The Journal of Energy, Climate, and the Environment (JECE) is a student run academic legal journal that publishes articles on energy, climate, and environmental law and policy. The articles published encompass these issues both nationally and internationally. The Journal also promotes at least one event per year on emerging issues in energy, climate, and environmental law. This year the Journal had a Fall Panel in November 1st, 2013 discussing the moratorium on uranium mining in Virginia. This February the Journal will be hosting a full day symposium on International Environmental Justice, focusing specifically on access to water and access to energy in developing nations around the world.

JECE serves a variety of functions within W&L. What we strive to do is make W&L a leader in legal scholarship in energy, climate, and environmental law. Through our symposia and our publication we bring leaders in legal and non-legal thought to campus to contribute to some of the most important discussions that are affecting our nation and our world. For example, whether a family in Pakistan has electricity so that their children can finish high school and help bring the family out of poverty is currently an important issue effecting the discussions of access to energy and whether governments should support alternative energy structures or traditional energy structures.

Additionally, the Journal trains the second year staff-writers and third year editors in important skills that will be necessary when they inevitably enter the job market. Being a member of a journal is not a cakewalk and requires a significant amount of work. This work, however, teaches a number of important skills that have helped me and the other editors on JECE tremendously. Staff-writers learn time management skills, attention to detail, and legal citation systems through the process that we call cite-checking. Additionally, they begin to fine tune and develop their legal research and writing skills that they started to develop as first year law students. Every staff-writer is required to write a fairly substantial paper on an important and timely issue in energy, climate, or environmental law. This requires research into the current issues and varying viewpoints, the ability to synthesize a large amount of information, and finally the ability to take this information and convert it into an article that will be considered for publication at the end of the year.

Each year on JECE has given me different things to enjoy. As a staff-writer I really enjoyed two things. First I enjoyed the camaraderie that I developed with my other staff writers during the cite check process. I remember being in the law school late one night scrambling to finish a cite check. Two other staff writers were here too and we all needed to use the same source but all of us had carrels in different parts of the law school. Every time we would need the source we would have to find out who had it and where they were sitting. In that process we would joke around and have fun all becoming better friends for it. The second thing was the opportunity to write a note, where I developed a topic, argument, and theme and had the opportunity to have it considered for publication. This was the first time in law school I had this opportunity  and the first time I had engaged in a project like this since I left graduate school.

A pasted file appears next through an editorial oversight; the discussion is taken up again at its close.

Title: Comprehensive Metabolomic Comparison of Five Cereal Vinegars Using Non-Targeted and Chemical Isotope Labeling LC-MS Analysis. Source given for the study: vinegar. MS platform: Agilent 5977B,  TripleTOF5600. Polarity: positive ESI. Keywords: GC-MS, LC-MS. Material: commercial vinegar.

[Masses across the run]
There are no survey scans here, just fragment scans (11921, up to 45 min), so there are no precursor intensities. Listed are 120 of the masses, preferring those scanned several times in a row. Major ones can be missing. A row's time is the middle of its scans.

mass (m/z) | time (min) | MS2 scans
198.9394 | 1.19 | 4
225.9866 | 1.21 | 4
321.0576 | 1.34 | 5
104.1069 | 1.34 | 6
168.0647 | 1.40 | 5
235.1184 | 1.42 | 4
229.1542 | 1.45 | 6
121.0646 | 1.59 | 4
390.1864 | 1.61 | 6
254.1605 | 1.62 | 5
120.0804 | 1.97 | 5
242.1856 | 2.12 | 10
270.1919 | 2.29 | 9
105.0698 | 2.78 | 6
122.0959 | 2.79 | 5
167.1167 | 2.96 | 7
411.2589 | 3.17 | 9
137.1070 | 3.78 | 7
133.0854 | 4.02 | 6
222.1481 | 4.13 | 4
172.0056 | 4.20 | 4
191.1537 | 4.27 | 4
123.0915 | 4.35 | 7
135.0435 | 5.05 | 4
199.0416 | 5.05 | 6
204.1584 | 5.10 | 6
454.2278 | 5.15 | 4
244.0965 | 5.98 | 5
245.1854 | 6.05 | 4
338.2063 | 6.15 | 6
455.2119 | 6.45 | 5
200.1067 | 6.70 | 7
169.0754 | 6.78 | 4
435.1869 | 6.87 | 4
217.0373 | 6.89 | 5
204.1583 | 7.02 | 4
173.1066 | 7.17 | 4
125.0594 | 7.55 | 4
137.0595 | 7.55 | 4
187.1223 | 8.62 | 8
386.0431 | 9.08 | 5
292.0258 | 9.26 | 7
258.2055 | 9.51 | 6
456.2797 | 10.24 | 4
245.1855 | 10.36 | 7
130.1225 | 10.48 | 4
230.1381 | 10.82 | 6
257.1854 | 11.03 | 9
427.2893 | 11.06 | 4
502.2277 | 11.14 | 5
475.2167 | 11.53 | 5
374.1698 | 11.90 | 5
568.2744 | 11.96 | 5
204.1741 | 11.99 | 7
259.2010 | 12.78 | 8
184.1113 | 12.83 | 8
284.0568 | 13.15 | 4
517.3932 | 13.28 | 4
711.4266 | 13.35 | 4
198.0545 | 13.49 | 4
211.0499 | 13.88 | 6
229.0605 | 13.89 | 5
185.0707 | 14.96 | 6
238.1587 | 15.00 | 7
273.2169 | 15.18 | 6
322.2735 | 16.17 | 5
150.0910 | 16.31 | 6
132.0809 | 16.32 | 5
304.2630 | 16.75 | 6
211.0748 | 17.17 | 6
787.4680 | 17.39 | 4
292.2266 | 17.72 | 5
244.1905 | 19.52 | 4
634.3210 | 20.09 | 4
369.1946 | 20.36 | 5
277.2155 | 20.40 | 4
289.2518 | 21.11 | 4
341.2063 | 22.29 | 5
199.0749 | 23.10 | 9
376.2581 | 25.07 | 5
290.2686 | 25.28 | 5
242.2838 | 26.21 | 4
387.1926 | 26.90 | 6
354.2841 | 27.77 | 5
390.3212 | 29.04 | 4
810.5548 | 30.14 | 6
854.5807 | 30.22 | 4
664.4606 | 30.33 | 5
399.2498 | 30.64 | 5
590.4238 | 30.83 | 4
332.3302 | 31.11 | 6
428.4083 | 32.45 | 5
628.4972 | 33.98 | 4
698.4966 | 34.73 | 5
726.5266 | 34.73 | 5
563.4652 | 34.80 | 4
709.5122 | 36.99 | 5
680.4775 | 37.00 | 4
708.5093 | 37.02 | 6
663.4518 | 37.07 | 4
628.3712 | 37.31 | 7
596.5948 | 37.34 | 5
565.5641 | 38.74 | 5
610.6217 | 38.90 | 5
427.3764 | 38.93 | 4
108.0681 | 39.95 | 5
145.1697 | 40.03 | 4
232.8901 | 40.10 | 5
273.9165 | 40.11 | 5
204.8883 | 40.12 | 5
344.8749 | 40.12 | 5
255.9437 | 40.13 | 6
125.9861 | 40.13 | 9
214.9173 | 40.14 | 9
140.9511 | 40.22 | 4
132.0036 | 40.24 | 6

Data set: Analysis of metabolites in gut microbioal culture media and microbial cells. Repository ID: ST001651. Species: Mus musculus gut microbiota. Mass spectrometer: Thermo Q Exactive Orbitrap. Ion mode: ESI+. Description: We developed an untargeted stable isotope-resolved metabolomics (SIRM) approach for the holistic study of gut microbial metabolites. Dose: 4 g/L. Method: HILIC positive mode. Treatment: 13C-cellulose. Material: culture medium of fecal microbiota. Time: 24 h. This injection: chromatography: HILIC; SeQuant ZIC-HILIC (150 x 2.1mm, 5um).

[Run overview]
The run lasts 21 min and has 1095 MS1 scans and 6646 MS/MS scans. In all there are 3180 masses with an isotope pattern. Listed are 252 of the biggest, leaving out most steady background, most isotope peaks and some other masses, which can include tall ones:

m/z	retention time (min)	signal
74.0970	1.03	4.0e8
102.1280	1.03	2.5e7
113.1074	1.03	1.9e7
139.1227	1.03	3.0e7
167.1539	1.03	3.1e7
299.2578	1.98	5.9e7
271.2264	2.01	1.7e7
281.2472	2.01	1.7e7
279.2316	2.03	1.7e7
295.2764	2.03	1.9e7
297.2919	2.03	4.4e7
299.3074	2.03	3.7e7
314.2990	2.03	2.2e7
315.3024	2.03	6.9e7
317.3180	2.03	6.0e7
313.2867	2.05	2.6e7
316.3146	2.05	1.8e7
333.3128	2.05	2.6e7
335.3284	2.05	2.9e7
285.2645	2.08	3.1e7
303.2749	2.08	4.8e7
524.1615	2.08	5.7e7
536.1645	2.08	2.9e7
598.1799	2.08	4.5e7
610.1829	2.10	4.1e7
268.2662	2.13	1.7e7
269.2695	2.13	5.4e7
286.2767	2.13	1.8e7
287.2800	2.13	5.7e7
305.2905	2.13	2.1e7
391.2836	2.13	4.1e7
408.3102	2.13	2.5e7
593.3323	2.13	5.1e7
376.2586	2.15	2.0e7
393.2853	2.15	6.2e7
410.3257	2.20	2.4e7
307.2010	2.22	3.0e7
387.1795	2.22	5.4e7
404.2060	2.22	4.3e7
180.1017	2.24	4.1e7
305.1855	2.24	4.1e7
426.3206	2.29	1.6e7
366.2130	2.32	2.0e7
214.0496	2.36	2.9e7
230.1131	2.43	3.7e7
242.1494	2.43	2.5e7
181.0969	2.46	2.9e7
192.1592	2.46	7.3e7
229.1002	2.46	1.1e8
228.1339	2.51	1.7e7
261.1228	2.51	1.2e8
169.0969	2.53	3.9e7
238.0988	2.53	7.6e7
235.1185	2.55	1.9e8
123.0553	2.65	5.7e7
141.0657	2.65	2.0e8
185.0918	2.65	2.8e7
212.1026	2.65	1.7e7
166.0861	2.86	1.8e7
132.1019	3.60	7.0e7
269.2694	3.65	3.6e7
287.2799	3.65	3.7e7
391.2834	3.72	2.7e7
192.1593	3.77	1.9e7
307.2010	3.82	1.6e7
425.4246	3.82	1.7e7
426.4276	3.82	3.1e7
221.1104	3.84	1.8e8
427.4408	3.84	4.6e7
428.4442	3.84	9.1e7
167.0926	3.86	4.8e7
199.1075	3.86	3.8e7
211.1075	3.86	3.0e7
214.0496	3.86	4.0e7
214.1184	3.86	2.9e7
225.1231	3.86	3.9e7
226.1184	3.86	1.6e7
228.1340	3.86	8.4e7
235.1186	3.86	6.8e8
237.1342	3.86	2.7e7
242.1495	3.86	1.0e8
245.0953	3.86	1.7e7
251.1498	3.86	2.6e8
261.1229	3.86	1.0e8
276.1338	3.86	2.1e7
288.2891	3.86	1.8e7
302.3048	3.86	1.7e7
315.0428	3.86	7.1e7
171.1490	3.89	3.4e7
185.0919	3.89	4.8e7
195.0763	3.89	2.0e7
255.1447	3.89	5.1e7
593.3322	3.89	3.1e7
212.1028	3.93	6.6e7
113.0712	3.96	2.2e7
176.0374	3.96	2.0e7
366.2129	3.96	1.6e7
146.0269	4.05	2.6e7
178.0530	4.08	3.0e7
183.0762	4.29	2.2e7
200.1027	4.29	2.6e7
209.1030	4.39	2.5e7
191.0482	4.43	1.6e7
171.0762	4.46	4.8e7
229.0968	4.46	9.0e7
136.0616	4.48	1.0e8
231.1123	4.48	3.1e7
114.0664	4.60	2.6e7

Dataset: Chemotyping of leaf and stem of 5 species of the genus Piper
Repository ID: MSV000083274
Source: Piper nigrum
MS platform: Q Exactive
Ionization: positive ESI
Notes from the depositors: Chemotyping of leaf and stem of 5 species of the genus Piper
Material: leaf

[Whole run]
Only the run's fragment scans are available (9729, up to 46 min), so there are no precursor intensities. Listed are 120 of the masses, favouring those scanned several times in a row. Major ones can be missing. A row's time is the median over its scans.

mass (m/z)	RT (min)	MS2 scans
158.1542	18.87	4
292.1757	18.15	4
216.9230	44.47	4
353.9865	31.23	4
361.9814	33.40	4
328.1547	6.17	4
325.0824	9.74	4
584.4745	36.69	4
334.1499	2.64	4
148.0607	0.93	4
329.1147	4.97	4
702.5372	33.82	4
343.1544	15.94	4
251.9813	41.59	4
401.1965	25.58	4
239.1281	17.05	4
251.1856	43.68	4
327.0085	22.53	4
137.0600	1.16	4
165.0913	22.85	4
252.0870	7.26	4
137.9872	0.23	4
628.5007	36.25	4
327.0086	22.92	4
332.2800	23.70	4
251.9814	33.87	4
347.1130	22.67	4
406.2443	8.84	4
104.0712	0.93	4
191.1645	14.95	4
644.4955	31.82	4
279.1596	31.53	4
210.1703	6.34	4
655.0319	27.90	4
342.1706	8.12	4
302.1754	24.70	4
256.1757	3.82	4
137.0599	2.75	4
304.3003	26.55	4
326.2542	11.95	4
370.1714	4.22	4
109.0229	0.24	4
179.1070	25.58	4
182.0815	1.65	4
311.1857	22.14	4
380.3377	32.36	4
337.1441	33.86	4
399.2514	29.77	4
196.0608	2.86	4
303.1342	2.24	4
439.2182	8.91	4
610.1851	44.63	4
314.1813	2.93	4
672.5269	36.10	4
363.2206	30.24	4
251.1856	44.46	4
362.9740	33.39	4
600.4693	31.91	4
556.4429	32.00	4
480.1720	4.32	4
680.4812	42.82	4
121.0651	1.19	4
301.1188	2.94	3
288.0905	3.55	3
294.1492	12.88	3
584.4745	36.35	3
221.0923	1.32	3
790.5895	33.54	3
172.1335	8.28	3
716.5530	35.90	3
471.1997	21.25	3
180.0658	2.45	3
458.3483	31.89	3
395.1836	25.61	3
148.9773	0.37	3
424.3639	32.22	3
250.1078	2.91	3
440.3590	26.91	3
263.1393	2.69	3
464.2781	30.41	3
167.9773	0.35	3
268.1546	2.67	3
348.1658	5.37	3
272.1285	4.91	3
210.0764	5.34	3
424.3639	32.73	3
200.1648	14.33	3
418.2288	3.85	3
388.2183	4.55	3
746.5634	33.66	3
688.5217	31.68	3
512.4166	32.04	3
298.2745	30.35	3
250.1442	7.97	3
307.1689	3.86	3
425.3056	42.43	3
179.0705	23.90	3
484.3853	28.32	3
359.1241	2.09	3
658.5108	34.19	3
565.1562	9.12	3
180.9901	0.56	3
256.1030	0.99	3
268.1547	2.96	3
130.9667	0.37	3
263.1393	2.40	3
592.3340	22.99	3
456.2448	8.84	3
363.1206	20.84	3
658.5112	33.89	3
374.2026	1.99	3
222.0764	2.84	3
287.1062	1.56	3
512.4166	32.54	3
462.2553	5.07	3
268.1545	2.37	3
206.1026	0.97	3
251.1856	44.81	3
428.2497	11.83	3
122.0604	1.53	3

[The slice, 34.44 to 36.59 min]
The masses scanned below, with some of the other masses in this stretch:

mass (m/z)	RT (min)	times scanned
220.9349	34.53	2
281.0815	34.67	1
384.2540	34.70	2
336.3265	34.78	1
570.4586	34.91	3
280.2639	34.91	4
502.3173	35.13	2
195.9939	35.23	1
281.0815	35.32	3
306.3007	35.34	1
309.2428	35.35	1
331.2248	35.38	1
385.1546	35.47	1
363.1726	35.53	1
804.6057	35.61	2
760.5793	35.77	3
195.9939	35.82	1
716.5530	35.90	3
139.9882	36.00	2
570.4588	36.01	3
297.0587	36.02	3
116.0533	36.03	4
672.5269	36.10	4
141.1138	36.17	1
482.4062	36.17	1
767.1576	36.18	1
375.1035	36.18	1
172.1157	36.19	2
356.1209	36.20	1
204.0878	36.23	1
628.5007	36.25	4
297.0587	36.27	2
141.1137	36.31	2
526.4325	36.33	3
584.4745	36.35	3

As a third year editor, the experience is different, but in many ways there are similarities. While our cite-checking responsibilities are different, we are still involved and still have those late crazy nights. But the most important was having the chance to meet 15 staff writers from the current second year class and work with them. I did not know any of them when they were selected for JECE, but now that I know them all I am glad that I had that opportunity.

I do not want to lie; being on a journal in any capacity is a lot of work. As a second year you are juggling a job search, four courses, moot court competitions, and a personal life with journal work, which will take up a lot of time and energy. And, as a third year editor you are juggling your responsibilities to the Journal with your clinic or externship, potentially a job search and then worries about the bar exam. Regardless, it is an experience I would not give up for a minute.

But all this hard work has paid off. Every attorney, law professor, policy advocate, or even non-lawyer understands that the issues of energy, climate, and the environment are important today and will be important for a long time. Being able to talk intelligently about these issues has been a benefit in starting my career as a lawyer and will be beneficial for the rest of my career as a lawyer.

Life Beyond the Classroom – Tunde Cadmus

November 21, 2013

CadmusTAt W&L Law, students benefit from the many experiences and learning opportunities both within and beyond the classroom.  We asked several of our current law students to discuss the activities and organizations they have chosen to devote their time and energies to.   Today, 2L Tunde Cadmus explains his involvement with the Black Law Students Association (BLSA) and the BLSA mock trial team.